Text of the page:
|Author:||Sorting Last Post on Top ↓ Message:||
I know that this is a vegetarian and vegan page but the term "Free range" has been adulterated by the factory farms. What they do is take the chickens out of their cages and put them in a big warehouse inside with all of the chickens and "call" them free range. They still cut their beaks off to keep them from pecking each other to death because they are in such close quarters. If you want to have birds that actually get outside for their lives you need to find "pasture raised" eggs. Here is a video showing the difference.
It is true though that eggs supply vitamin b12. If you do not want to eat a vegetarian diet supplementation is your best bet.
B12 is tricky because it's only naturally occurring in animal products. I also know that bodies don't usually absorb all of the nutrients in a supplement, so it's best to get them from food sources if you can. Two large eggs will provide you with 100% of your vitamin B12 daily. I recommend flax fed chicken eggs, because then there will be healthy monounsaturated and polyunsaturated fats to help absorb the nutrients. You can get them free range and organic at the supermarket.
I've never been too worried about my iron levels, but even though dietary wise I sometimes come up a bit short I take a multivitamin with iron in it to balance it out.
Any deficiency that makes you sluggish will slow down your metabolic rate too, which sucks. I'd just suggest sticking with the supplements, and eating lots of iron rich foods. And take in some healthy fats (you don't need a lot) when you do to help soak up all the nutrients, including iron. I like flax, avocados, and olive oil.
Hope that can help a bit!
I know I had a B12 deficiency and I WAS eating meat, AND taking a B12 supplement. It was discovered by my oncologist about 8 months after stopping 4 years of chemotherapy. But he said it sometimes happens as we age. That part of the intestines quits absorbing B12 AND D. (maybe some others)
I feel the jury is still out on the why that happens. But there you go. It's not just something that happens to strict vegetarians.
Now the other part of your question: I can't narrow it down to just B12 because the injections started around the same time as the humongous D3 supplements. But my weight loss has never been this easy in my life. I truly think I'd still be struggling and plateauing, etc. and I'm NOT willing to experiment and stop either to find out.
Besides weight loss, the other benefit is no more fatigue. The first 3 months I was ready for the next shot after 3 weeks. And I went 6 weeks without the B12 injection while I was away in NC. And I was still doing well. I thought I might be able to stop it, but they said no at my appointment.
Paying it forward at
Eat to Defeat Fat Cells, Cancer Cells and more
The Healthy Lunch Club
Download the Full Plate Diet E-Book at
Iron level is always low.
Once a year I have to have an iron infusion.
Body just doesn't absorb it well.
Spinach is very high in iron. It can be blended into smoothies too, which doesn't affect the flavour at all. You could have a smoothie with 1/2 c blueberries, 3 strawberries, a scoop of vanilla soy protein powder, 1/2 c spinach and 1 cup of vanilla almond milk. Blend and enjoy! It's an awesome quick breakfast or snack after a good workout. If you don't like soy protein powder, you could always substitute a chunk of tofu for the protein.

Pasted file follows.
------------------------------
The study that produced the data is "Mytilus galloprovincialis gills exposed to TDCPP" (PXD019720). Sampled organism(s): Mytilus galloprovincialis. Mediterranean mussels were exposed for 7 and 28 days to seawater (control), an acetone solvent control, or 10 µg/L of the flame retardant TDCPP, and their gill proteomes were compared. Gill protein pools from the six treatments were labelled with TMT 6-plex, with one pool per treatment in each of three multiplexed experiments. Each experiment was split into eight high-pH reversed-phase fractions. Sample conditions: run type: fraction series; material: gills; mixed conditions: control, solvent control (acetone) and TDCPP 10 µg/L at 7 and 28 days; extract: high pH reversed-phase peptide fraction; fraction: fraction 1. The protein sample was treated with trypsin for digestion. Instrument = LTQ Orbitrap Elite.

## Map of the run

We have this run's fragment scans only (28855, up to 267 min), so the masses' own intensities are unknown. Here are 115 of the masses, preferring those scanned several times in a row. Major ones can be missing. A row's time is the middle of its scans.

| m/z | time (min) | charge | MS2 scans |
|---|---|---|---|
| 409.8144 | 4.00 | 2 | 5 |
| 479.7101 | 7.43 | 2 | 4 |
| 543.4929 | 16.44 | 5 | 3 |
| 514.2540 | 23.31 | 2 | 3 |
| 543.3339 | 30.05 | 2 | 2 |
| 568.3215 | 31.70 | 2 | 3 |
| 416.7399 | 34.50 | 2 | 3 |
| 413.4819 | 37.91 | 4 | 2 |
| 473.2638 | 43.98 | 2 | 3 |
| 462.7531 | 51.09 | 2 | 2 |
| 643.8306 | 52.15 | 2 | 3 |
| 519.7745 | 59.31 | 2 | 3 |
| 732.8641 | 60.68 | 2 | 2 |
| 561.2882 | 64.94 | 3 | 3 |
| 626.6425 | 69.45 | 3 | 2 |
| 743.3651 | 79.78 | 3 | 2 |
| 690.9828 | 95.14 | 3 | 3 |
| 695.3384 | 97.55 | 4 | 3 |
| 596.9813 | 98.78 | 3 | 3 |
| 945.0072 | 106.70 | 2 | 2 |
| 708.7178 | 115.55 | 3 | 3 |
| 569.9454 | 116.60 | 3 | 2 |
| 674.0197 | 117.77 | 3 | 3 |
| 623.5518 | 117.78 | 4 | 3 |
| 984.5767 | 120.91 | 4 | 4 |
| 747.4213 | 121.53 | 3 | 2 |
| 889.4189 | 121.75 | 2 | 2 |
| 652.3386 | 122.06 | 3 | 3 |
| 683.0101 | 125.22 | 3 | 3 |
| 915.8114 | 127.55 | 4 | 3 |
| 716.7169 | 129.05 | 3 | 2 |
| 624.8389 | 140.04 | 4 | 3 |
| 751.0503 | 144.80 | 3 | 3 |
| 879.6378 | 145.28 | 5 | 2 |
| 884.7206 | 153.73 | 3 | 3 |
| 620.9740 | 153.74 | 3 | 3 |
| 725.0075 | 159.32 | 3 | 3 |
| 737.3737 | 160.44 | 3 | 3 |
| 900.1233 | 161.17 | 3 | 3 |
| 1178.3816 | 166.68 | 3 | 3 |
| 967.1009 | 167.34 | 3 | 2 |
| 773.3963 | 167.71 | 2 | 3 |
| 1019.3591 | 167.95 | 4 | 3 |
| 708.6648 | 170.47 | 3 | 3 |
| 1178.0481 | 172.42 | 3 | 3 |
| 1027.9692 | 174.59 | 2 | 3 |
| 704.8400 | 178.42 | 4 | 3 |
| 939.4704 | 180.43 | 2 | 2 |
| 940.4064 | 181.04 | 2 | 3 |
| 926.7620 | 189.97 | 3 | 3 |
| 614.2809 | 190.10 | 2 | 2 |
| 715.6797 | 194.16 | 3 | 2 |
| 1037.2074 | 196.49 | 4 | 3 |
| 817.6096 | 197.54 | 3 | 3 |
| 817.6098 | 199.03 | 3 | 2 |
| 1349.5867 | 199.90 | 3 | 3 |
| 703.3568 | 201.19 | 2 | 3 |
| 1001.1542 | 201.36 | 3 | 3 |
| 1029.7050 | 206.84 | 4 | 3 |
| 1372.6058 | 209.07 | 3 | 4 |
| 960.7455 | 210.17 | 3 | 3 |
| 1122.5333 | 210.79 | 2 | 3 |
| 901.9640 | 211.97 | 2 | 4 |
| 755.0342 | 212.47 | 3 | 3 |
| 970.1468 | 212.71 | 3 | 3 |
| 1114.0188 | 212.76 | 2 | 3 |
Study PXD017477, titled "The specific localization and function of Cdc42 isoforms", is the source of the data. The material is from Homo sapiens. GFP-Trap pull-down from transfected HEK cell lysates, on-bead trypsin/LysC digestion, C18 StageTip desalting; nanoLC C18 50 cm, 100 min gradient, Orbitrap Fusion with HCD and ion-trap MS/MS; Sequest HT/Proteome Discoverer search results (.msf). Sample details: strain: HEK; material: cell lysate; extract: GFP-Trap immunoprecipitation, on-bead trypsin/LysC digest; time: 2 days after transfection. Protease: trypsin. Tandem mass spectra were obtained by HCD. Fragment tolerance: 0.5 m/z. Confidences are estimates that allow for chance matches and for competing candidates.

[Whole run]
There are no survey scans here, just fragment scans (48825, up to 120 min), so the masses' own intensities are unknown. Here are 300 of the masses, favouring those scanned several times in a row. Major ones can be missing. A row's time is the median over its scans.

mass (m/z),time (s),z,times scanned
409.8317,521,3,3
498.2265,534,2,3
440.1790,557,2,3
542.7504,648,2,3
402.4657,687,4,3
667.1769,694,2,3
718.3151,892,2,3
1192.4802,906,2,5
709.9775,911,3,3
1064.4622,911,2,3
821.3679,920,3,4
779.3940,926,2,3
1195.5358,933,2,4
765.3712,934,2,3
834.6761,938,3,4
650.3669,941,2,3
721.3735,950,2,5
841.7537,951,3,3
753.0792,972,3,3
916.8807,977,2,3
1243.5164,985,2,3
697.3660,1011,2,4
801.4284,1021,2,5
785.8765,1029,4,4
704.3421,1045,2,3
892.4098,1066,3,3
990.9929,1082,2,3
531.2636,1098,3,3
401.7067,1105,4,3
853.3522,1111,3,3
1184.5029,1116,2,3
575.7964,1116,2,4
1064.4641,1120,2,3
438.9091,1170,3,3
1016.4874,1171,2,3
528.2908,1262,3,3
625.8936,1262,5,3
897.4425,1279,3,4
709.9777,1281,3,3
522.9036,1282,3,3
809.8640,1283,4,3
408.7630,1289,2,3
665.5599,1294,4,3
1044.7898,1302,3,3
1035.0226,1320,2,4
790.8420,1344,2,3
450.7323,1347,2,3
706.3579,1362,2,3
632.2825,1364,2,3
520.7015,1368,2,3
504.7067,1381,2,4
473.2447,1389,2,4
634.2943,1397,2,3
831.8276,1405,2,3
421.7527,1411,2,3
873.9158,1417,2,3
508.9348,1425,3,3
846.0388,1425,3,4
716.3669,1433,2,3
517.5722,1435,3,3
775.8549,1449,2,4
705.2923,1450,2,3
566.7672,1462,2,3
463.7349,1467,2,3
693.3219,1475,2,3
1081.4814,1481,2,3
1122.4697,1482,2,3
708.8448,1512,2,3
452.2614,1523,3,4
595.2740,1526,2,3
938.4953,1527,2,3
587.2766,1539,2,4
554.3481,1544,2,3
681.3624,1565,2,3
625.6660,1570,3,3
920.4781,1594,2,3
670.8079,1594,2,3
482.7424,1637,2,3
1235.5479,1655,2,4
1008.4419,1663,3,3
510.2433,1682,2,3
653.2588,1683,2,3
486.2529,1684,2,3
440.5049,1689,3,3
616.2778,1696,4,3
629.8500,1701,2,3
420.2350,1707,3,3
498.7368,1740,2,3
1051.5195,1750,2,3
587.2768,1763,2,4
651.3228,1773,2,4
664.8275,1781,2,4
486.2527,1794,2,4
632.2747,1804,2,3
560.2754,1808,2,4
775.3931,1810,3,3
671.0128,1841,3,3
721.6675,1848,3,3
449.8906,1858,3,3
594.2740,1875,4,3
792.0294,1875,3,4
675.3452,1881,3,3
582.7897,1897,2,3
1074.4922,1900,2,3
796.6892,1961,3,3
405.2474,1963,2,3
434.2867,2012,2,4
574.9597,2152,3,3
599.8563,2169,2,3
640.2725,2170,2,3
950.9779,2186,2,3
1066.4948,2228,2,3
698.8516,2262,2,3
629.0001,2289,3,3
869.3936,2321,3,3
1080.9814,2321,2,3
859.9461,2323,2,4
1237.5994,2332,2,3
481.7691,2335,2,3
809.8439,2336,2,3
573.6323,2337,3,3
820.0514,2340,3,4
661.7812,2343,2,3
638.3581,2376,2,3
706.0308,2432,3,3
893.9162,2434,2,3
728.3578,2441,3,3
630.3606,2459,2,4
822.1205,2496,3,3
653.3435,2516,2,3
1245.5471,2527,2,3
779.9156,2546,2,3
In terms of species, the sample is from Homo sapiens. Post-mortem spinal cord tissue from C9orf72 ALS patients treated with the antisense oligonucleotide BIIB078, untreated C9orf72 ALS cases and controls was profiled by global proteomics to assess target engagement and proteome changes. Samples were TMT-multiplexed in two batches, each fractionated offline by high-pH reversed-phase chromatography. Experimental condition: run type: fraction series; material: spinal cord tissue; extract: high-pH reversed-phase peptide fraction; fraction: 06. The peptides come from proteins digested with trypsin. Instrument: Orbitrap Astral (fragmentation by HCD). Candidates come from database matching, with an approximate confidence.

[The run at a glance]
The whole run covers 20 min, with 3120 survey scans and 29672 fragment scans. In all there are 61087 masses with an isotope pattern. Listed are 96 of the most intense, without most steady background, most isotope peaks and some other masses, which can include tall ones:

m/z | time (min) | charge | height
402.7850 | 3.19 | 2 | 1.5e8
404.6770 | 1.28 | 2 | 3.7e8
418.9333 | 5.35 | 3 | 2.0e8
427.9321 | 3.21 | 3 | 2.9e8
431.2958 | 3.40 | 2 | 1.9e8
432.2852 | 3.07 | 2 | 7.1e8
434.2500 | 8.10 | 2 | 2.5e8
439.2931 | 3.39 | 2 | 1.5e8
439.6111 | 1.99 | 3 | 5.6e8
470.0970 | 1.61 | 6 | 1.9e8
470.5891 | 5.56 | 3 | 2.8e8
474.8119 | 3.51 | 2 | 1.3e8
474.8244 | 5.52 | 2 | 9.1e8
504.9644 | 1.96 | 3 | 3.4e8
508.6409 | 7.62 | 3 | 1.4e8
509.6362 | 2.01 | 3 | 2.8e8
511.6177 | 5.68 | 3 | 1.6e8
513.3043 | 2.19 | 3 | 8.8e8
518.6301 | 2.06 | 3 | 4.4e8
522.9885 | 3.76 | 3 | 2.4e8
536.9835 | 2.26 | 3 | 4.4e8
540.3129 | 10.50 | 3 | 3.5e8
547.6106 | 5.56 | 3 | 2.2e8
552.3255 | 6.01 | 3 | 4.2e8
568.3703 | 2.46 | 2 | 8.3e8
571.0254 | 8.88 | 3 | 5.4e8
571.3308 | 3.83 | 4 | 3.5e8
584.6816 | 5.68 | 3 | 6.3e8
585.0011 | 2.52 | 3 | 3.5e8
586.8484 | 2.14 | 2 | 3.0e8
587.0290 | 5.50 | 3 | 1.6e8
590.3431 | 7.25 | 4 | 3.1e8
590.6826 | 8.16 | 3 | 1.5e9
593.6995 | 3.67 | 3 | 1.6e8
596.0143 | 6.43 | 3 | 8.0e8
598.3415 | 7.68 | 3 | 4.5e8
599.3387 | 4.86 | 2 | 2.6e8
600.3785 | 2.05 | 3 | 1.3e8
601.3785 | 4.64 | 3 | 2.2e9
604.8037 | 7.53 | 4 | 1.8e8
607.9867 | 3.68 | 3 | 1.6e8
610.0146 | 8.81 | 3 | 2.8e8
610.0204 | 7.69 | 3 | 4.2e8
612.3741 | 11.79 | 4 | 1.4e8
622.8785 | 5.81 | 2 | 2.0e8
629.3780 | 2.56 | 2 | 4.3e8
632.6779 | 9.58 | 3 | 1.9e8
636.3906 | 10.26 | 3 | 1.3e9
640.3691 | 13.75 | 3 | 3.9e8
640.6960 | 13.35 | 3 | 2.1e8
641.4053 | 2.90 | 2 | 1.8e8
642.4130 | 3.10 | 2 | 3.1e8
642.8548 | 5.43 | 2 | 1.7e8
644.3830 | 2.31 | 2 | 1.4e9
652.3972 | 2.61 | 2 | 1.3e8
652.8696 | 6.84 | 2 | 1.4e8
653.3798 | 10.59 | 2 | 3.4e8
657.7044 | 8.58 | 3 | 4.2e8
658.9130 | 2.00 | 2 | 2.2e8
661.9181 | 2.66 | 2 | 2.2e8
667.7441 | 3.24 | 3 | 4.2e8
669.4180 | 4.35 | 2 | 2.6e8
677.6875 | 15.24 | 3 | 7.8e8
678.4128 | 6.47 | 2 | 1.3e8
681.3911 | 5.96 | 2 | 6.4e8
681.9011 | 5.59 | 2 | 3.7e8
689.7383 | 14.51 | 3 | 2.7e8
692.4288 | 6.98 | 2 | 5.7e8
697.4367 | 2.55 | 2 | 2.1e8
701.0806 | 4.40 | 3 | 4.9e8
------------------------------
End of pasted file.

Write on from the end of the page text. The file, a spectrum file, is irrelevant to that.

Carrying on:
Whether you think you can, or you think you can't...You're right!
Inside me lives a skinny woman...but I can usually shut the b*tch up with cookies! :o)
I find that if I'm not getting something in my diet, I eat more to compensate. Which does, in fact, affect weight loss....
Did your doctor give you any advice on when to take the supplements--and with what? I don't know about B12, but iron can be tricky. If you take it with calcium, it's not absorbed as well. But taking iron with vitamin C helps absorption.
My suggestion is to find the right balance first--whether it's food combinations, supplements, or cooking tomatoes and peppers in cast iron skillets--and THEN focus on the weight. Weight has long-term health consequences--but anemia affects you NOW.
"We cannot do everything at once, but we can do something at once.
- Calvin Coolidge, American president
Co-Leader of Inside Out Weight Loss SparkTeam
I was going to say dark leafy greens and beans are a vegetarians best friend. The only way I could lose weight was to only eat veggies, beans, whole grains and fruits. I gave up on the milk eggs and cheese. Then I started to loose weight.
Dark green leafy vegetables have lots of iron.
Try loading up on these and it may help.
I have been searching for answers on this issue and keep coming up short. I have been vegetarian for about 3 years, and during this time I've consistently struggled with anemia/iron and b12 deficiency. I have been on supplements for a year, and today I went to get my blood work results and the doctor told me that there has basically been no improvement. I've doubled my supplements and we'll be checking again in a month, and if there's still no improvement we will be doing injections, and trying to find out why I'm not absorbing iron or b12 properly.
Not only has this resulted in a lot of fatigue for me, especially when I menstruate, but I think it is having negative effects on my weight loss. Does anyone know if this is possible? Ever since I started feeling really fatigued, and stopped taking my supplements as regularly because I was moving around a lot for work, I noticed that my weight has been at a standstill. I haven't lost weight for 6 weeks, and I eat very well and exercise 6 days a week with one rest day.
Is there any kind of correlation between weight loss and being anemic? Has anyone else gone through this, and might be able to offer some advice? Just feeling very frustrated and confused right now. :( I want my body to be healthy again!!